We had a great pumpkin harvest this past fall. Little by little we have been making our own pumpkin puree to use and freeze. Consequently, pumpkin is our not-so-secret ingredient in everything these days. We have really become pumpkin connoisseurs.
We cooked up our second-to-last pumpkin last week. At 70+ lbs, it yielded around 4.5 gallons of pumpkin puree. We froze some, but most of it we ate in the form of pumpkin bread, pumpkin muffins, pumpkin soup, pumpkin custard, and pumpkin pancakes. Believe it or not, we aren’t even tired of pumpkin.
I use the same recipe for pumpkin bread and pumpkin muffins, which was great when I made three triple batches the other day. Otherwise, I would have run out of bread pans or muffin tins. For the record, three triple batches made 6 regular loaves, 3 medium loaves, 12 muffins, and 24 mini-muffins.
Pumpkin Bread or Muffins (single batch)
I rarely bake a single batch. I usually triple the recipe because we have no shortage of pumpkin (or pumpkin bread lovers). I love that this recipe doesn’t need oil!
- 1 1/3 cup pumpkin puree
- 2 eggs
- 1 cup sugar
- 1 1/2 cup flour (I use wheat flour, but white would be fine)
- 1 tsp. baking powder
- 1/2 tsp. salt
- 1/2 tsp. baking soda
- 1 tsp. pumpkin pie spice (I just add a dash of a few of the following: cinnamon, cloves, nutmeg, ginger, or whatever happens to be in my spice cupboard)
Mix together pumpkin, eggs, and sugar until smooth. In a separate bowl, mix dry ingredients. Add wet ingredients to dry ingredients and mix until combined.
Preheat oven to 350 degrees. Grease muffin tins or bread pans with shortening rather than using a spray. Fill muffin cups 3/4 full. Bake for about 20 minutes or until muffin tops spring back when touched. Bake bread for 45-60 minutes, depending on the thickness of your bread and size of your pan. The touch test is my favorite indicator of done-ness, but you could see if a toothpick inserted near the center comes out clean, if that’s more your style.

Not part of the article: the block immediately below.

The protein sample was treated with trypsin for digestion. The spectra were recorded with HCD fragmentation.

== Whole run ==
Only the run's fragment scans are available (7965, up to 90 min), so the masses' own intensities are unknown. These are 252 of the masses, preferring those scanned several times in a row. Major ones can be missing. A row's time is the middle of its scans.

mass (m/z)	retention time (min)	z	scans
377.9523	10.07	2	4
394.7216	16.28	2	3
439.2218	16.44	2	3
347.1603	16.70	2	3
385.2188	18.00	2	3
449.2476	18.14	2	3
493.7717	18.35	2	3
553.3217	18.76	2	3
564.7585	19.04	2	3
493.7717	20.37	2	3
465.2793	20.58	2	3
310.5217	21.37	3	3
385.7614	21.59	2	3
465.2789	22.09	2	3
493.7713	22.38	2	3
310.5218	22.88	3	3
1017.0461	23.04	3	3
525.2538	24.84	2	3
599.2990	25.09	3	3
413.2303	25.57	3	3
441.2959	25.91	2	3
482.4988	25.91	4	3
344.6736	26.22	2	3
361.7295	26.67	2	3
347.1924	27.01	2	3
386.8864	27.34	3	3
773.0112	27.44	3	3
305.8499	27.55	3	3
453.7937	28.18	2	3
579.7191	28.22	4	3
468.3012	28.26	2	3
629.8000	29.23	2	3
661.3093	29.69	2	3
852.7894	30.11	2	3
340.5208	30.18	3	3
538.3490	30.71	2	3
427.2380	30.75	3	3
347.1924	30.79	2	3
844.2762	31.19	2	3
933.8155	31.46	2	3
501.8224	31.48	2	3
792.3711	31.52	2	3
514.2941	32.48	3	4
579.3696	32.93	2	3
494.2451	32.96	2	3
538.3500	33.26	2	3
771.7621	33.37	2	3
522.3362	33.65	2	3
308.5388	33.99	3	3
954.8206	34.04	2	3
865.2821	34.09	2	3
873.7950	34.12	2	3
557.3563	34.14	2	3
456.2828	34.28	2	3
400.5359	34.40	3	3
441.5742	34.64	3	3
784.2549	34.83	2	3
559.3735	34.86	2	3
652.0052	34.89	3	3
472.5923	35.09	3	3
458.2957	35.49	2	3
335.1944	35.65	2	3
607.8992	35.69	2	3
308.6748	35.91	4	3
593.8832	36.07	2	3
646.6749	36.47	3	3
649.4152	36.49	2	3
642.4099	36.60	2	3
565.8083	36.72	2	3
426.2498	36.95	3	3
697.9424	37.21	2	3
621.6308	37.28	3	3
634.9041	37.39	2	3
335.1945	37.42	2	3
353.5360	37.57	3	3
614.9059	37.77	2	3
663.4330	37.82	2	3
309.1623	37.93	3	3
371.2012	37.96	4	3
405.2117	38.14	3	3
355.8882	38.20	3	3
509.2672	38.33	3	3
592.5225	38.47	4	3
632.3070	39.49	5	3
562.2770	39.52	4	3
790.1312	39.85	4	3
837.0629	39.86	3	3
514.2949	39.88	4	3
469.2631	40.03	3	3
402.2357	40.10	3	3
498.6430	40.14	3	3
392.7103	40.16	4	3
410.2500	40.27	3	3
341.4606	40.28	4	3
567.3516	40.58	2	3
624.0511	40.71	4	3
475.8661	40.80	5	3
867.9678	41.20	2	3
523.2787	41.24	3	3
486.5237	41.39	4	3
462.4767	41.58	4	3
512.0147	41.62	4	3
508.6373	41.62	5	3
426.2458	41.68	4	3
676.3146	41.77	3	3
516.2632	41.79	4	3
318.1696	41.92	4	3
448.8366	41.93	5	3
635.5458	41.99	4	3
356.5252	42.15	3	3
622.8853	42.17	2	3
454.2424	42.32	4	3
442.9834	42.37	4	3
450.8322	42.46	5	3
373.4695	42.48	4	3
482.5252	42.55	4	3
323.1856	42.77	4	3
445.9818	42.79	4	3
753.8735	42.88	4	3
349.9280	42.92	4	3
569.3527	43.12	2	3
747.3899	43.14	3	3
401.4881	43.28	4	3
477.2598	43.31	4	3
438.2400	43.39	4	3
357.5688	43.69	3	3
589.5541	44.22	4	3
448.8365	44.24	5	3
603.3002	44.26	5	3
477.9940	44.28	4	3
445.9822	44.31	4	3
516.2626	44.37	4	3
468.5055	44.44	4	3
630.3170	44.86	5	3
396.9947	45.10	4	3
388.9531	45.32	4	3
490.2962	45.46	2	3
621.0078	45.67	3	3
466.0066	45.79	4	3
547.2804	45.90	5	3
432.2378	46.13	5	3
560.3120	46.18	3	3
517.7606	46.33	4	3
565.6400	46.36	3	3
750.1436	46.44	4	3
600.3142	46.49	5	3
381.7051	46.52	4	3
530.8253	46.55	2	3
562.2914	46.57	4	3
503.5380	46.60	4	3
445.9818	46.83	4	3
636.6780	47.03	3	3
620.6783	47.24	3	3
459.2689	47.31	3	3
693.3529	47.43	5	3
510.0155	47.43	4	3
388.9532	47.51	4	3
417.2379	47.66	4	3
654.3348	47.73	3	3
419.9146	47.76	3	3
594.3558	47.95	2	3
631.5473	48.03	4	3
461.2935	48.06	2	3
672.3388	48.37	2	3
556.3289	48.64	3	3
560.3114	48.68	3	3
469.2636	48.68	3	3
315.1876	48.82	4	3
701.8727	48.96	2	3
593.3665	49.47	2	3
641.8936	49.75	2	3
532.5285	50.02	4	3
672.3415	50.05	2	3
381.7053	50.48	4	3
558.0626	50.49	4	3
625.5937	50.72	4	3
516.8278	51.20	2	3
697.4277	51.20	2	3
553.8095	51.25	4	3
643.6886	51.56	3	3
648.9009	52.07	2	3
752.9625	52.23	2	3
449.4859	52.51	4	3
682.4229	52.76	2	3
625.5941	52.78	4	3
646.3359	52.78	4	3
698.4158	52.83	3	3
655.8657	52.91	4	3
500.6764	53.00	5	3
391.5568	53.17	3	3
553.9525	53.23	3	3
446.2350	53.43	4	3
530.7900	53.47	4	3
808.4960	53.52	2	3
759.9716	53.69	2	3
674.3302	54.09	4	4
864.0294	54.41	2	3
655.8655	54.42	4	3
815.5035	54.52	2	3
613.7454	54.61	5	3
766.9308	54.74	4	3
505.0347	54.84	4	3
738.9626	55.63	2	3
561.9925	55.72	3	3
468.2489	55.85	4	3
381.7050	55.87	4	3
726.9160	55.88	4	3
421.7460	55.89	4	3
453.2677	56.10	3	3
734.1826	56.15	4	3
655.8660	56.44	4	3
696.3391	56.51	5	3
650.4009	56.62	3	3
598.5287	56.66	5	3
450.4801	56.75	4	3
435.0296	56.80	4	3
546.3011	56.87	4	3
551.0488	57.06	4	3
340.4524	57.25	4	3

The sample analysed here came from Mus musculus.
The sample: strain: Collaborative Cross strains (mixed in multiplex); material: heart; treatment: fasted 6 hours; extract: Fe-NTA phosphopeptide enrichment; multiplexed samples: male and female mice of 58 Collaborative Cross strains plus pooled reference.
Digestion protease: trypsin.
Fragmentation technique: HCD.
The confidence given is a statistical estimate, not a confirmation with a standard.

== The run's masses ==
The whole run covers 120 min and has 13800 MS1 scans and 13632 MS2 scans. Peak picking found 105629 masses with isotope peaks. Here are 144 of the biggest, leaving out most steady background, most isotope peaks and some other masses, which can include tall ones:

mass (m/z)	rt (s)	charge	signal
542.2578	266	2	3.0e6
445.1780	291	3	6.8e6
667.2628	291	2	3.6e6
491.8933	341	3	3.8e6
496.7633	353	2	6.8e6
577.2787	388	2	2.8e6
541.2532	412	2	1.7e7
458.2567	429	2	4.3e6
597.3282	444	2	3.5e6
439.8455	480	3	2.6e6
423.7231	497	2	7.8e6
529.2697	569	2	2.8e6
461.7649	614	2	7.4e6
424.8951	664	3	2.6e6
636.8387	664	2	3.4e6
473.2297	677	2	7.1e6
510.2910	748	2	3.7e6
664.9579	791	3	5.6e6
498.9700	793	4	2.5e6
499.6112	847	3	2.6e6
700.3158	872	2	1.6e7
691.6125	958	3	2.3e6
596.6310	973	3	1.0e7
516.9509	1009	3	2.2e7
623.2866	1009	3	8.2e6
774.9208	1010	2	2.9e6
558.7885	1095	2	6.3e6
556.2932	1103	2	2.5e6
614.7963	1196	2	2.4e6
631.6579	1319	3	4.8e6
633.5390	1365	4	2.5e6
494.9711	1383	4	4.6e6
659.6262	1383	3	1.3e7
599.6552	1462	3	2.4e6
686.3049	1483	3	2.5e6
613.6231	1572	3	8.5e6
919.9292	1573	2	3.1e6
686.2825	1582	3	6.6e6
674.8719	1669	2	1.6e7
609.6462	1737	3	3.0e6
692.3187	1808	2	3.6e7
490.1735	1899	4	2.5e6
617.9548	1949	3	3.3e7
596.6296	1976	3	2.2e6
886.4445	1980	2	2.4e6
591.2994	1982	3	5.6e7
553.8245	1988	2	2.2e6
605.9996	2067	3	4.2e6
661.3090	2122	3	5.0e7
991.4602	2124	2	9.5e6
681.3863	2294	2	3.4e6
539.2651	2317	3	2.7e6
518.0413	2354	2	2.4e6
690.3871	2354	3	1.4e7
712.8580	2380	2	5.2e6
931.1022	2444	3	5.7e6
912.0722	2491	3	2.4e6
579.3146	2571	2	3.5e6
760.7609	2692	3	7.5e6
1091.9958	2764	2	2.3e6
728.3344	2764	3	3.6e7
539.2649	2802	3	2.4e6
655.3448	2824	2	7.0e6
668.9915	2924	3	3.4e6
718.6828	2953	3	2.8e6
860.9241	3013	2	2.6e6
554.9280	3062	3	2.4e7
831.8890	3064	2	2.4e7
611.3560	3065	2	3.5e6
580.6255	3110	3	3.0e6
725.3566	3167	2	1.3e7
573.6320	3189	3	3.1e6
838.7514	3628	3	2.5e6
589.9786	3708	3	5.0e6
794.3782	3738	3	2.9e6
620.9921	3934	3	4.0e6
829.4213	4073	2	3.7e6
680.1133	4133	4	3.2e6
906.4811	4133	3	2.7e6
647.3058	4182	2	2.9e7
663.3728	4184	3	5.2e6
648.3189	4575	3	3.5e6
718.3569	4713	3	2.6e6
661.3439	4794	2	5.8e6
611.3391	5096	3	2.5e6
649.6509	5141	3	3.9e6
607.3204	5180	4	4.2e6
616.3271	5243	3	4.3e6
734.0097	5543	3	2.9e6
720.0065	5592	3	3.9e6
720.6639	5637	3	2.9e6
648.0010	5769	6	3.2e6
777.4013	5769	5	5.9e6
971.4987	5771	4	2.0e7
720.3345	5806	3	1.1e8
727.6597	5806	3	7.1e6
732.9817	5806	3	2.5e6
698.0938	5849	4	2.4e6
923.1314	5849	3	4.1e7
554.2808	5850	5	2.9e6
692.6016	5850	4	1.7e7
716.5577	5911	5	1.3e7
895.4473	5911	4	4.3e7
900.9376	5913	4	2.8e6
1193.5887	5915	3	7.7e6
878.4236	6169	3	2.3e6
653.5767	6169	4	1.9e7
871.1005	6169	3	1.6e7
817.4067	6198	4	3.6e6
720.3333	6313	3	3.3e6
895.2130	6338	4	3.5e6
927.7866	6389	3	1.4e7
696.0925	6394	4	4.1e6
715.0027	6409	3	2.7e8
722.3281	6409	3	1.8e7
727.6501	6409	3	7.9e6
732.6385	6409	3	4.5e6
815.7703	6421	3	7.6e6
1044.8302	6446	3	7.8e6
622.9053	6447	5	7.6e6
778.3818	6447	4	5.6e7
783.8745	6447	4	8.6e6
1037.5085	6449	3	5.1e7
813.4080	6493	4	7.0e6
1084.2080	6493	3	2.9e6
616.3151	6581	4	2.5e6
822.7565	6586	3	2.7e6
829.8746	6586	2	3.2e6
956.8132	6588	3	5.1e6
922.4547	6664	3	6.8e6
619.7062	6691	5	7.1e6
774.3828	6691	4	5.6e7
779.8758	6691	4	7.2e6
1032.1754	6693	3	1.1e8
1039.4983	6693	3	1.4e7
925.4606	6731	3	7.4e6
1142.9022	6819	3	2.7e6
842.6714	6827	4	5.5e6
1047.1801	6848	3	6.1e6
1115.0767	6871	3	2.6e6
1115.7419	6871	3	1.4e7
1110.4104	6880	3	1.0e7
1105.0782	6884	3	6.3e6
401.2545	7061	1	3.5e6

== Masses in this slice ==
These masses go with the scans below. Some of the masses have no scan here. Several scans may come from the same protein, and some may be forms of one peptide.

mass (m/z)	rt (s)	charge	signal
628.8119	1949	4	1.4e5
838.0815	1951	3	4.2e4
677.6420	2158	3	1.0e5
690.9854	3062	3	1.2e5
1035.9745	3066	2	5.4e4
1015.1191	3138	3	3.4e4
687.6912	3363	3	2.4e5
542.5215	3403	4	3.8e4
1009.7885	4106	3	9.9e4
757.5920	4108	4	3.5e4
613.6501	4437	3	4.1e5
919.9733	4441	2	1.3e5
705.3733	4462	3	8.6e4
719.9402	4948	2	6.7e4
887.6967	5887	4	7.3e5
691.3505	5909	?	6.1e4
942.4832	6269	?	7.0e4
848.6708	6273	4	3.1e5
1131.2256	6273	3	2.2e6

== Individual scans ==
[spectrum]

Cool in pan for a minute. Loosen the bread from the pan by sliding a spatula between the bread and sides of the pan. Let cool on wire rack. Enjoy!
I love freezing pumpkin bread and muffins. To freeze, wrap each completely cooled loaf in plastic wrap. Then, I place the loaves in freezer Ziplock bags (which, you may have noticed, I reuse).
Pumpkin bread is the perfect breakfast for our family. The kids LOVE it because it’s yummy (and it’s not oatmeal) and I love it because it requires zero preparation (except maybe taking a loaf out of the freezer). It’s perfect for school lunches and after-school snacks. There really isn’t a bad time for this moist pumpkin treat.
- 1⅓ cup pumpkin puree
- 2 eggs
- 1 cup sugar
- 1½ cup flour (I use wheat flour, but white would be fine)
- 1 tsp. baking powder
- ½ tsp. salt
- ½ tsp. baking soda
- 1 tsp. pumpkin pie spice
- Mix together pumpkin, eggs, and sugar until smooth.
- In a separate bowl, mix dry ingredients.
- Add wet ingredients to dry ingredients and mix until combined.
- Preheat oven to 350 degrees. Grease muffin tins or bread pans with shortening rather than using a spray.